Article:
The SAGE Handbook of Research Methods in Political Science and International Relations offers a comprehensive overview of research processes in social science - from the ideation and design of research projects, through the construction of theoretical arguments, to conceptualization, measurement, and data collection, and quantitative and qualitative empirical analysis - exposited through 65 major new contributions from leading international methodologists. Each chapter surveys, builds upon, and extends the modern state of the art in its area. Following through its six-part organization, undergraduate and graduate students, researchers and practicing academics will be guided through the design, methods, and analysis of issues in Political Science and International Relations: Part One: Formulating Good Research Questions and Designing Good Research Projects; Part Two: Methods of Theoretical Argumentation; Part Three: Conceptualization and Measurement; Part Four: Large-Scale Data Collection and Representation Methods; Part Five: Quantitative-Empirical Methods; Part Six: Qualitative and Mixed Methods.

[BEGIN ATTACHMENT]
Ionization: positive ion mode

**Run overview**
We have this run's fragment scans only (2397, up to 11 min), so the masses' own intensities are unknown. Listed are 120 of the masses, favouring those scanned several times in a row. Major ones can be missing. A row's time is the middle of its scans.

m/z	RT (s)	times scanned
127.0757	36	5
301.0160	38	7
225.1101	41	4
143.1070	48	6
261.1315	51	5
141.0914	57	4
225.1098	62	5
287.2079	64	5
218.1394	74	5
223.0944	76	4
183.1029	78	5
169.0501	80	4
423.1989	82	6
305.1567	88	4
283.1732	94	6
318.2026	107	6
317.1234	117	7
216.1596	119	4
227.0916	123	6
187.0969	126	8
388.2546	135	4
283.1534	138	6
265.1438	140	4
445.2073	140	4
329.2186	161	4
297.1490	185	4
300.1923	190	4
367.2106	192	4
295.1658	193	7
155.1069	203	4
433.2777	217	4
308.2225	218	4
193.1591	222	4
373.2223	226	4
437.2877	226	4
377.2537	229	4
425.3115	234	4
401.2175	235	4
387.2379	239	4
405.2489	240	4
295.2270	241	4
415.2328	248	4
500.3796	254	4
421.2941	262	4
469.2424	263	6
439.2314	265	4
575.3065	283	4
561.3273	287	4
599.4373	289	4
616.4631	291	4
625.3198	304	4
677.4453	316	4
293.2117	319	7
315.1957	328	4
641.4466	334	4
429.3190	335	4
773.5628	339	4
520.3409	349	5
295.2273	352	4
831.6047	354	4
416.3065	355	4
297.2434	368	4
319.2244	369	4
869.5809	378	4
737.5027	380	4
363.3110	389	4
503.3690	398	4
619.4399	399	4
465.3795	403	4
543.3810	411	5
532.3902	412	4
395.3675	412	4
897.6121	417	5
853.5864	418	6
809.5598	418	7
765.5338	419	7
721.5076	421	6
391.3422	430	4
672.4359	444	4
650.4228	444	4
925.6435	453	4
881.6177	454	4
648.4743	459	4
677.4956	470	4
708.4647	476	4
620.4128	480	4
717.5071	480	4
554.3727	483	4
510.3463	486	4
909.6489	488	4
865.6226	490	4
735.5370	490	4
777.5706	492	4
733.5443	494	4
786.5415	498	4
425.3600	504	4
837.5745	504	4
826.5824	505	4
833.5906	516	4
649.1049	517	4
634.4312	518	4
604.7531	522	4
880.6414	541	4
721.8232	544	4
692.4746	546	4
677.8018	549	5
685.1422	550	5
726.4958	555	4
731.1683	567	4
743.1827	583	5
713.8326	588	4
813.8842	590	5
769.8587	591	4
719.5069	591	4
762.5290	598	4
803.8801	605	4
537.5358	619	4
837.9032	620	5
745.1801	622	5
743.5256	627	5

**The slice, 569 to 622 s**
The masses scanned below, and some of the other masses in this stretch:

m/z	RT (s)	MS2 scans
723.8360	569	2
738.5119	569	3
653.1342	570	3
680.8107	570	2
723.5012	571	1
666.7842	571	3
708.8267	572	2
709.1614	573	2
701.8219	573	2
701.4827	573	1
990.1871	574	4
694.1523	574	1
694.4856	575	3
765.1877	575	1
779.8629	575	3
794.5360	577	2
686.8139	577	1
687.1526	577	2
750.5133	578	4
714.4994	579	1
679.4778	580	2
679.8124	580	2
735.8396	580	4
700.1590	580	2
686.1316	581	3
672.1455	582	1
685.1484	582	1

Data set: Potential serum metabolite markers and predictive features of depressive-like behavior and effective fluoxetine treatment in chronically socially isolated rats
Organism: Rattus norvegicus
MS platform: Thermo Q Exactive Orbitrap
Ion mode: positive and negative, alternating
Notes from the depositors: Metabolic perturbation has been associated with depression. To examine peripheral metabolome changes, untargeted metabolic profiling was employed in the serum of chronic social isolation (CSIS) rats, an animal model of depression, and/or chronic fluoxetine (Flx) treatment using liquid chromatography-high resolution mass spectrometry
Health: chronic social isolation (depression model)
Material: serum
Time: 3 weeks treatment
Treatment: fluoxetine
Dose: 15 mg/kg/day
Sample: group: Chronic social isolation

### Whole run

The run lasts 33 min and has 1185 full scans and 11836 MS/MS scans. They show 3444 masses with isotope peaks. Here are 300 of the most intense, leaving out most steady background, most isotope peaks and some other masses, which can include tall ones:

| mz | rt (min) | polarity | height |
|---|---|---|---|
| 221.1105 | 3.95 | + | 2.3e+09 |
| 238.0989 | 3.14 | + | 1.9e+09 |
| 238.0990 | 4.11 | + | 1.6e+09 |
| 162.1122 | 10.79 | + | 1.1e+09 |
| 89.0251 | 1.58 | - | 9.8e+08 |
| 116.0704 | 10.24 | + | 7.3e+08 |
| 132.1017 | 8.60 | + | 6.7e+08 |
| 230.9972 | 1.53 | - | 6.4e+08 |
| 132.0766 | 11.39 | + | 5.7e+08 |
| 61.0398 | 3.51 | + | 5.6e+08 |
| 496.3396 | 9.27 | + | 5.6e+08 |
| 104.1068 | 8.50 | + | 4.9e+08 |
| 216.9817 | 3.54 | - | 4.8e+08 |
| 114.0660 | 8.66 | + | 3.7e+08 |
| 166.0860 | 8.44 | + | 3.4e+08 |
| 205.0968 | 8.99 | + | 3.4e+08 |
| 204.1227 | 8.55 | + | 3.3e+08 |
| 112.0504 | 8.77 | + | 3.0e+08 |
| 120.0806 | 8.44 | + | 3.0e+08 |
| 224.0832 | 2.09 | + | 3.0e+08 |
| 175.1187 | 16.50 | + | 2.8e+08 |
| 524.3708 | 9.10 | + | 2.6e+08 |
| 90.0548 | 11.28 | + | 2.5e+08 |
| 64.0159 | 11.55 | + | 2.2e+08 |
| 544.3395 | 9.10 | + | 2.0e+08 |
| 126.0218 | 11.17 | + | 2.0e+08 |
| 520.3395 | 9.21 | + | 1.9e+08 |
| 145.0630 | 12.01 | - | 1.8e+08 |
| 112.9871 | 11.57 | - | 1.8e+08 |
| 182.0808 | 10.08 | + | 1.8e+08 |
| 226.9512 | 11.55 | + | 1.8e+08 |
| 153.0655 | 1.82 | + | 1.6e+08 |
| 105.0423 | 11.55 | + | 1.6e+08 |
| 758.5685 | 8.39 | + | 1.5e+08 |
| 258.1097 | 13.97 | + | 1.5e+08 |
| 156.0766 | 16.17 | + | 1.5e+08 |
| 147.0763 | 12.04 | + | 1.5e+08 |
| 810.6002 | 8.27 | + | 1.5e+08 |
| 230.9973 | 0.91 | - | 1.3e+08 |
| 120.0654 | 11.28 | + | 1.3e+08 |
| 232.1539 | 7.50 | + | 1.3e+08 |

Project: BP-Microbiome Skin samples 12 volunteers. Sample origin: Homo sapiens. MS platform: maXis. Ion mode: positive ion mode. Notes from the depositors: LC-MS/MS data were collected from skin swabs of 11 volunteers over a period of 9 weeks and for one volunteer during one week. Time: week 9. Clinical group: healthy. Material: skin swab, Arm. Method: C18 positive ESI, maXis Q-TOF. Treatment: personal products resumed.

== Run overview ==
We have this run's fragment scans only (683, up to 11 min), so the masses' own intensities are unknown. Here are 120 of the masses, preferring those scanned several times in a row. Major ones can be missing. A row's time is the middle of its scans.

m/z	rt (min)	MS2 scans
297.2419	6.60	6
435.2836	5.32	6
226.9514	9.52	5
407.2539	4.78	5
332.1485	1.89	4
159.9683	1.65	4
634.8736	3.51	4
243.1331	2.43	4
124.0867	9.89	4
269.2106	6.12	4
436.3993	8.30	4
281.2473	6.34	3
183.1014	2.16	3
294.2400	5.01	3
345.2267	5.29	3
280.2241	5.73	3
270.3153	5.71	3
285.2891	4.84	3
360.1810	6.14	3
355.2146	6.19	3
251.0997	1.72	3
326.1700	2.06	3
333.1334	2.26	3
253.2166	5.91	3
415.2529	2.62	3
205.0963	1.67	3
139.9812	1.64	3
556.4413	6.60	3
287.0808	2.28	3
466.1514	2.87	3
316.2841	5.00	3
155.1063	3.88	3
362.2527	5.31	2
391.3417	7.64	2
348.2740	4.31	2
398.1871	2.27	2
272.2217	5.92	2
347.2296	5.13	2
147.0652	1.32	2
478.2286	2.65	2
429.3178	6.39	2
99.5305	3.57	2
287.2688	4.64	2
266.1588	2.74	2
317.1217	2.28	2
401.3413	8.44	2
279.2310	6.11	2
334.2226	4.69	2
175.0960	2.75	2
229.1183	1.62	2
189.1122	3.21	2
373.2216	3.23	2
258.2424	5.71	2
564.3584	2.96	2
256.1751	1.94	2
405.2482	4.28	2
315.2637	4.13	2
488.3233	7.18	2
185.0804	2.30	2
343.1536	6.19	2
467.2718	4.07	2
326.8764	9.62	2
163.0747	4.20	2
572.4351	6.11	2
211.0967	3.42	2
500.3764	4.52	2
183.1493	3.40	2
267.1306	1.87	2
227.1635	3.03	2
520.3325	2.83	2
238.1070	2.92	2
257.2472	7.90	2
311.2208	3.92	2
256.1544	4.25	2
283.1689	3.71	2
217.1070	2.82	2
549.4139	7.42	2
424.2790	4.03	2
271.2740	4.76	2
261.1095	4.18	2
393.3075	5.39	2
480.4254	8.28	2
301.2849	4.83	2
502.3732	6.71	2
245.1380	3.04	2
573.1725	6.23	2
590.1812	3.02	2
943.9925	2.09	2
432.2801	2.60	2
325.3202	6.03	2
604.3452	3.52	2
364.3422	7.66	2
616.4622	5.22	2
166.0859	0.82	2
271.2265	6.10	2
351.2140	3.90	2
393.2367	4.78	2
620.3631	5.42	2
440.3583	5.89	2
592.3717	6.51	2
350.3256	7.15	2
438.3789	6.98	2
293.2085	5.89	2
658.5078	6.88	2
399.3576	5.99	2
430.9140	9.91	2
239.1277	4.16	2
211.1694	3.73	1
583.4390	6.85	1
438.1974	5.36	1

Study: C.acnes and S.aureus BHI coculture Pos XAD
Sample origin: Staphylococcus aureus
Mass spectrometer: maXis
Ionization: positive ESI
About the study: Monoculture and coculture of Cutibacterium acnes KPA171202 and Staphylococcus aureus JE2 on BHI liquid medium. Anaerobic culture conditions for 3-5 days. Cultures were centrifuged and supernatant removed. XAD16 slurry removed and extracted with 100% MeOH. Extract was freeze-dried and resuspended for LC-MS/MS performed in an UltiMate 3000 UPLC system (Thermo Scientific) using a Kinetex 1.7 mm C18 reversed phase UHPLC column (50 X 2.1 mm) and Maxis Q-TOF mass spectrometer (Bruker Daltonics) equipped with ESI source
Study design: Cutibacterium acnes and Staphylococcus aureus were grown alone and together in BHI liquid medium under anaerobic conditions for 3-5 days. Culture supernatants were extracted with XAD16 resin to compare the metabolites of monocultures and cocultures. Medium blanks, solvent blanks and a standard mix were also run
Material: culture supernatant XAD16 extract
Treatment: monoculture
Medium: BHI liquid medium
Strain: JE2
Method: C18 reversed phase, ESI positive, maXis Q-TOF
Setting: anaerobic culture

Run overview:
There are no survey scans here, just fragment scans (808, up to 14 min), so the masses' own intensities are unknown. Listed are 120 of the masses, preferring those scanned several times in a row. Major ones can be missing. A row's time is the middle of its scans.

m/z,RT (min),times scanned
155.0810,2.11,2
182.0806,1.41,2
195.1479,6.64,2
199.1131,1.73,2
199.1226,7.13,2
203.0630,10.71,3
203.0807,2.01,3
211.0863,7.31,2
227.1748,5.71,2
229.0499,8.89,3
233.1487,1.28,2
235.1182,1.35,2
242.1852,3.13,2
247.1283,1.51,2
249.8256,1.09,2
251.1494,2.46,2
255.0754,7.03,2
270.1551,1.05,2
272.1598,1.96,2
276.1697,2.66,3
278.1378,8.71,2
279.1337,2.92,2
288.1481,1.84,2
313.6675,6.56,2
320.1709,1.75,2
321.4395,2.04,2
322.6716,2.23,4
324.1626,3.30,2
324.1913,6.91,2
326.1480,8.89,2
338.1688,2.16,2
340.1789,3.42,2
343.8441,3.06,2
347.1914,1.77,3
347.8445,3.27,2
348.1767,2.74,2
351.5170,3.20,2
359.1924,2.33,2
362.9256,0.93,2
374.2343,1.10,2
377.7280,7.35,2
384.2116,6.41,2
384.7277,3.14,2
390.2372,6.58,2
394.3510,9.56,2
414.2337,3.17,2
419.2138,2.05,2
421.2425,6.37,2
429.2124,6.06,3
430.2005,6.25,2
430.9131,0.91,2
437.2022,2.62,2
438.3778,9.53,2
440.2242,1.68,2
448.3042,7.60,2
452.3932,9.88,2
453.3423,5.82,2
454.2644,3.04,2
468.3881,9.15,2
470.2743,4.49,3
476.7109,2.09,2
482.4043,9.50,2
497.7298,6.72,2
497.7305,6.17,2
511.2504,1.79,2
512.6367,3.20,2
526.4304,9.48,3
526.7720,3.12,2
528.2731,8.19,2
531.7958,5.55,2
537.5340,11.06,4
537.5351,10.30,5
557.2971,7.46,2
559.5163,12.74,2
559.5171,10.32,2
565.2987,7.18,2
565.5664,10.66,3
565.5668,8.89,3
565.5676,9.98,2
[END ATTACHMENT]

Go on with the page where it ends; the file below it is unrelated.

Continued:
The use of pooled time series cross section (PTSCS) data has become ubiquitous in observational analyses across the social sciences. Even the identification revolution that swept through empirical social science in the last two decades finds some merit in using data that combines observations across units and over time, because it allows identification through differences-in-differences approaches exploiting within unit variation. In Mostly Harmless Econometrics (Angrist and Pischke, 2009) – which has obtained cult-like status in applied empirical economics – the authors recommend the use of diff-in-diff or unit fixed effects approaches to identification, requiring pooled data, if an experiment is infeasible, a meaningful discontinuity, or exogenous variation in the form of an instrument cannot be found.